This summer, the American Chemical Society's Chemical & Engineering News magazine started running movie reviews. From their critique of The Day After Tomorrow:
"To a scientist, the film is interesting because it compresses everything that could happen under an abrupt climate change scenario (and much that could not happen) into a few days, rather than the more realistic decades. A collapse of the thermohaline circulation is a low-probability, but high-impact event. If it did occur in the early 21st century, it would have a huge impact on weather.Today's New York Times has a feature about C&EN's new "Reel Science" section. Link (registration required)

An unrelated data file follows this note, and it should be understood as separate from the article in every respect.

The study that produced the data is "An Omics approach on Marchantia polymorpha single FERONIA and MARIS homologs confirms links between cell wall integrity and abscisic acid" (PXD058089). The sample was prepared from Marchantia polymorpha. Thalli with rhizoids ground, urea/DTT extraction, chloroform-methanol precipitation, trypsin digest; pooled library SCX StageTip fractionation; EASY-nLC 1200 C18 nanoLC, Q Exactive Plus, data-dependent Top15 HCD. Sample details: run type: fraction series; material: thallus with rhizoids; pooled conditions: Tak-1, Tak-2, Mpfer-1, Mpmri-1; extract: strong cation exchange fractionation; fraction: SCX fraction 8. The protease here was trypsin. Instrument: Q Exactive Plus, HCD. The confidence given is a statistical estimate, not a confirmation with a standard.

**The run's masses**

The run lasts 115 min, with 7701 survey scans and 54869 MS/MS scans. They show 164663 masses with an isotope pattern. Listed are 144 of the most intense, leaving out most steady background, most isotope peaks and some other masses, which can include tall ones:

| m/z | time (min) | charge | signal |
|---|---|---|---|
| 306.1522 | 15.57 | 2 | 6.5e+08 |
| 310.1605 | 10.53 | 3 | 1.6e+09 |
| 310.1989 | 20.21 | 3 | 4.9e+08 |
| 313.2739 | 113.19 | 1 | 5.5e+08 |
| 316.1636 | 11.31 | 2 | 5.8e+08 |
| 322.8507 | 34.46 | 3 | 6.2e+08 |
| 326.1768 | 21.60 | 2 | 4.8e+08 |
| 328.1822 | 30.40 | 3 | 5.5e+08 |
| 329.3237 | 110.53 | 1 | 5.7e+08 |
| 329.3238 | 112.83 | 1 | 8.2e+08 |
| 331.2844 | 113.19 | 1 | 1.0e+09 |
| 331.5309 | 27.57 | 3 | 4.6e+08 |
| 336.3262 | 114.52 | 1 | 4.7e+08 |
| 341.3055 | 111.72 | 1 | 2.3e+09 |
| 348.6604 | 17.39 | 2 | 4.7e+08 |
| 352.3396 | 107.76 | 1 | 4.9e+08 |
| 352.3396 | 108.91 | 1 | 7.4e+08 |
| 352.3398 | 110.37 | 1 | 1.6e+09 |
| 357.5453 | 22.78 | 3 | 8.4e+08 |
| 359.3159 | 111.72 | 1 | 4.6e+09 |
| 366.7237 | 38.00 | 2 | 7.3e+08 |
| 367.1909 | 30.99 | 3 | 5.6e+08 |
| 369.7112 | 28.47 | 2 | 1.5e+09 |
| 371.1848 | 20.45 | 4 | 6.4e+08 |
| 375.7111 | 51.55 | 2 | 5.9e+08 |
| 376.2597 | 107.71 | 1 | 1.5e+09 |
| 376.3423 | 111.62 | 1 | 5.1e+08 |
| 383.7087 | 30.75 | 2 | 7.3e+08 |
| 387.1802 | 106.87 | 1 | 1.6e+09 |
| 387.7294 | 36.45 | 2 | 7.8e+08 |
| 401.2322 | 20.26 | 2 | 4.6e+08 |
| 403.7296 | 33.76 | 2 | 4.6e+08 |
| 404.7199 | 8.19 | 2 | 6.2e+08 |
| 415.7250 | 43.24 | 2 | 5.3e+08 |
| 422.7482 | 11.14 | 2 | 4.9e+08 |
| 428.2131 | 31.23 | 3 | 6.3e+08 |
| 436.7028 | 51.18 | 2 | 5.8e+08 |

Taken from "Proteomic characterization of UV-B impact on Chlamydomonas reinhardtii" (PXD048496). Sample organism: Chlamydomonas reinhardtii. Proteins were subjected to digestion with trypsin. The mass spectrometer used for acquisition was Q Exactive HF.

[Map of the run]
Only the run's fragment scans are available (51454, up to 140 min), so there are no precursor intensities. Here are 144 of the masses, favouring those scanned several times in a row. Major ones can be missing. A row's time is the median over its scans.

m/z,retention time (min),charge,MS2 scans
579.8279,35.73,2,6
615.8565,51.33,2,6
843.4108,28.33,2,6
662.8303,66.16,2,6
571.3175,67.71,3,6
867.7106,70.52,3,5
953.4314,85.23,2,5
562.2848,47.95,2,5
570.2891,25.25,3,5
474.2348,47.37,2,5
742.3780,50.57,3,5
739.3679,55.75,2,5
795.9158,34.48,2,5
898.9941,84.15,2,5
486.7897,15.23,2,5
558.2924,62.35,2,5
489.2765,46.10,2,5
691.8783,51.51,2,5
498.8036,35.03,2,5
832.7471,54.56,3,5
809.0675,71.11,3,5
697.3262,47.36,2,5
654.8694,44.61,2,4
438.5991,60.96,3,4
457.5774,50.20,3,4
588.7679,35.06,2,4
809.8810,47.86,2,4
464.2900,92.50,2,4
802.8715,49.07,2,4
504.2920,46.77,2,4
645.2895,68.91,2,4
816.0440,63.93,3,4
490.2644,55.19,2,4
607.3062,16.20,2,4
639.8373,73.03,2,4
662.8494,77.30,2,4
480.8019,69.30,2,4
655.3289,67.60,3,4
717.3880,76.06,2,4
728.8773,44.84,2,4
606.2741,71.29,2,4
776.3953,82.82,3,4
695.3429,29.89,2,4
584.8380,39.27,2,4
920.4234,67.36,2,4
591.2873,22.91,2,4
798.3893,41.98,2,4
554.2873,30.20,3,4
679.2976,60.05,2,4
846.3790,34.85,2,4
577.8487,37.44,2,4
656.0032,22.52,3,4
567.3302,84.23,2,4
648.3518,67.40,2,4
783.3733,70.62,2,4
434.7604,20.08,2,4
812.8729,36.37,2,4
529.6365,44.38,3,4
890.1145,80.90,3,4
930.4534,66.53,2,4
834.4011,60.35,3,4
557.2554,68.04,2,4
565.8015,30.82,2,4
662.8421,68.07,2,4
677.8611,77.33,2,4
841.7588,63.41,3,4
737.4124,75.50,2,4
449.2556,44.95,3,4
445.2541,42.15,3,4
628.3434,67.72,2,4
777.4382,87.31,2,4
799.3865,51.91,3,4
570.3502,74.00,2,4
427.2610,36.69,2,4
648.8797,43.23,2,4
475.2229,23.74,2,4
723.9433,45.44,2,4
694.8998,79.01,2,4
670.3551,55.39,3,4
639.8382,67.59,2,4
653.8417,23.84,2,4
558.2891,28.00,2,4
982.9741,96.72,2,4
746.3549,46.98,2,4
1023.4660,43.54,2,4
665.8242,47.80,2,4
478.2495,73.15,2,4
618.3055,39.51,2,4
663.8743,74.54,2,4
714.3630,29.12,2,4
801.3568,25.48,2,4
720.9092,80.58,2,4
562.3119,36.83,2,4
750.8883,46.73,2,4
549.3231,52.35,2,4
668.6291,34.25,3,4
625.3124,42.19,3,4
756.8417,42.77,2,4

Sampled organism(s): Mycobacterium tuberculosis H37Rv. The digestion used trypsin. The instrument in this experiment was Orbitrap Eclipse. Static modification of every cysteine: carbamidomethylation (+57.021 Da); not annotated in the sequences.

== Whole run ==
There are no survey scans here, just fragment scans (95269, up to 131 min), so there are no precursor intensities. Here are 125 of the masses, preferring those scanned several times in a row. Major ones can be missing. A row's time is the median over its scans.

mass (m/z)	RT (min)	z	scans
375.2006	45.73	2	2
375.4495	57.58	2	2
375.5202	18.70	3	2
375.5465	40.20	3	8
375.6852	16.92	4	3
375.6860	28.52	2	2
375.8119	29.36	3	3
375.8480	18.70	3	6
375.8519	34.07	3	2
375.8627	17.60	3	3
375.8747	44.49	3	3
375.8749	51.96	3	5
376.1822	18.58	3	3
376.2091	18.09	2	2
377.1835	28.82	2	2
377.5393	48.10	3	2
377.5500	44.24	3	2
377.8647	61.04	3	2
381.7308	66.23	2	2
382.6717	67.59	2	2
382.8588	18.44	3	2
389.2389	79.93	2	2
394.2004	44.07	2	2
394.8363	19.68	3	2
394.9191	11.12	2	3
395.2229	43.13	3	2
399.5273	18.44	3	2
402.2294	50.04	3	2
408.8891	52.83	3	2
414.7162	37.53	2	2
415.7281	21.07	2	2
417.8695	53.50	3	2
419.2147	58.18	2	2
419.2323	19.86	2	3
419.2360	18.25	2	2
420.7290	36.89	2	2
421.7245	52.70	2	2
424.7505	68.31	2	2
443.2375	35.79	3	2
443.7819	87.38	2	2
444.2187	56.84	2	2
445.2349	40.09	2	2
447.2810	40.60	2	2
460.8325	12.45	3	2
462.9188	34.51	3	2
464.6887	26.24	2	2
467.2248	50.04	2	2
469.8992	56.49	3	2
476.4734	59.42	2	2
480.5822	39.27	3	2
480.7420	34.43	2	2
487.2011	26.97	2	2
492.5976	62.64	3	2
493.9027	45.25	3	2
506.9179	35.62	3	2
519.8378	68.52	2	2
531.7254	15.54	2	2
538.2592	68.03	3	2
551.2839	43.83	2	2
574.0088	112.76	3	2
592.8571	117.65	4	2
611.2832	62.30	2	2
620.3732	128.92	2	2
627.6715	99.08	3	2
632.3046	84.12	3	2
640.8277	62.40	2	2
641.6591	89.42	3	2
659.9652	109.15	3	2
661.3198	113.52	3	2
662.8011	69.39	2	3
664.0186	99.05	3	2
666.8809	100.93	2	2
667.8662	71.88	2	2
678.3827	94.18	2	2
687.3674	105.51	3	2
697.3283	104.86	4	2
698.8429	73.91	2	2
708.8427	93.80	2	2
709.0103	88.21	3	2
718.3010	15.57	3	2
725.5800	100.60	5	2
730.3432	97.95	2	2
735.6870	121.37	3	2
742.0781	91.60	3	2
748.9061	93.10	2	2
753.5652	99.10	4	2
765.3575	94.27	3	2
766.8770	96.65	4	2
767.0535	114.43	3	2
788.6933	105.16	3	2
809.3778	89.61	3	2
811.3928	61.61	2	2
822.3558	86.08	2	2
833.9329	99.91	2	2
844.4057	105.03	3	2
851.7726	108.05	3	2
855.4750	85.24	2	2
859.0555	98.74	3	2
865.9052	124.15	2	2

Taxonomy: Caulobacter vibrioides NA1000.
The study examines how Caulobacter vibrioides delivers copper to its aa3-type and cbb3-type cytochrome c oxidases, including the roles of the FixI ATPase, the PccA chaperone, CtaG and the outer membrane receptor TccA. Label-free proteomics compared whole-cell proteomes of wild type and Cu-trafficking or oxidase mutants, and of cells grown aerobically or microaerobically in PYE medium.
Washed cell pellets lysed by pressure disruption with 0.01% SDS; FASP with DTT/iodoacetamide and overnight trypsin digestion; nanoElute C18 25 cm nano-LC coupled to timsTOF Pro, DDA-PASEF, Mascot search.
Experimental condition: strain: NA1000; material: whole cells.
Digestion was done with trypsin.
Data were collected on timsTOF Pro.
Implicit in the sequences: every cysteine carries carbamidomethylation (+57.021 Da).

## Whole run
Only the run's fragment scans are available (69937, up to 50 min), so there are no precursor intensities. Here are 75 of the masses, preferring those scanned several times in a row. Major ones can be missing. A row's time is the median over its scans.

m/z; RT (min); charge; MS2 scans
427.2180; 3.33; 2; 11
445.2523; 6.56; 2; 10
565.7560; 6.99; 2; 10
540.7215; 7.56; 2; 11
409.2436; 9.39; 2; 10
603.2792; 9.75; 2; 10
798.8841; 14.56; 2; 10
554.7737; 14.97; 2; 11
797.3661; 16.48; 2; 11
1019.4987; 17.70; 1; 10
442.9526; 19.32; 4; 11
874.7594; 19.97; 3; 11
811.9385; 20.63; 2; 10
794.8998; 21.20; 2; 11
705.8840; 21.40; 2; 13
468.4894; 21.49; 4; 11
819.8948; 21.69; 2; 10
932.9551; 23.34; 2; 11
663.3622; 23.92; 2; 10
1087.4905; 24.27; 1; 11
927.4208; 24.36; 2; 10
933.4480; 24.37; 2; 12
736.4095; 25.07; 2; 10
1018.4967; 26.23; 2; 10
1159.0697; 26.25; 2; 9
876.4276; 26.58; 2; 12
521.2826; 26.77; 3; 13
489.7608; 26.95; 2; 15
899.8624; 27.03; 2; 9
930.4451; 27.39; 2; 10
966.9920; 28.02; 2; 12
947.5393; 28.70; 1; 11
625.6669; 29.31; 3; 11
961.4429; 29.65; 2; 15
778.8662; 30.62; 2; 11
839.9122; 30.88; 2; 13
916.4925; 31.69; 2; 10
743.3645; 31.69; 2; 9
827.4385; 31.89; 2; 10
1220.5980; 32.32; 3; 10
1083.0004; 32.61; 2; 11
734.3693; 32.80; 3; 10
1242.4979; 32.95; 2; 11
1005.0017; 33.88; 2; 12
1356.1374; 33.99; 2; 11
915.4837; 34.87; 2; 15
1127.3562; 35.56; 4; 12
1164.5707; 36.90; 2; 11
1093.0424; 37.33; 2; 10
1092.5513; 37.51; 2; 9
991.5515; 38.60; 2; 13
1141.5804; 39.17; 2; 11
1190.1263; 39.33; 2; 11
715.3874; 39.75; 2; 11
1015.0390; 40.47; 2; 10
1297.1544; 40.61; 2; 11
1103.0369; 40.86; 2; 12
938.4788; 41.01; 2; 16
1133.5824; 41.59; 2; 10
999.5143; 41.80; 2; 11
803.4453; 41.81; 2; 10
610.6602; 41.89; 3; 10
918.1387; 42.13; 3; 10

Some data suggest the thermohaline circulation has already begun to slow. Certain parts of the Greenland Ice Sheet are shrinking 10 times faster than they were a few years ago, losing an average of 10 meters of elevation annually, in contrast to the previous 1 meter, and reducing the salinity of the North Atlantic."
David Pescovitz is Boing Boing's co-editor/managing partner. He's also a research director at Institute for the Future. On Instagram, he's @pesco.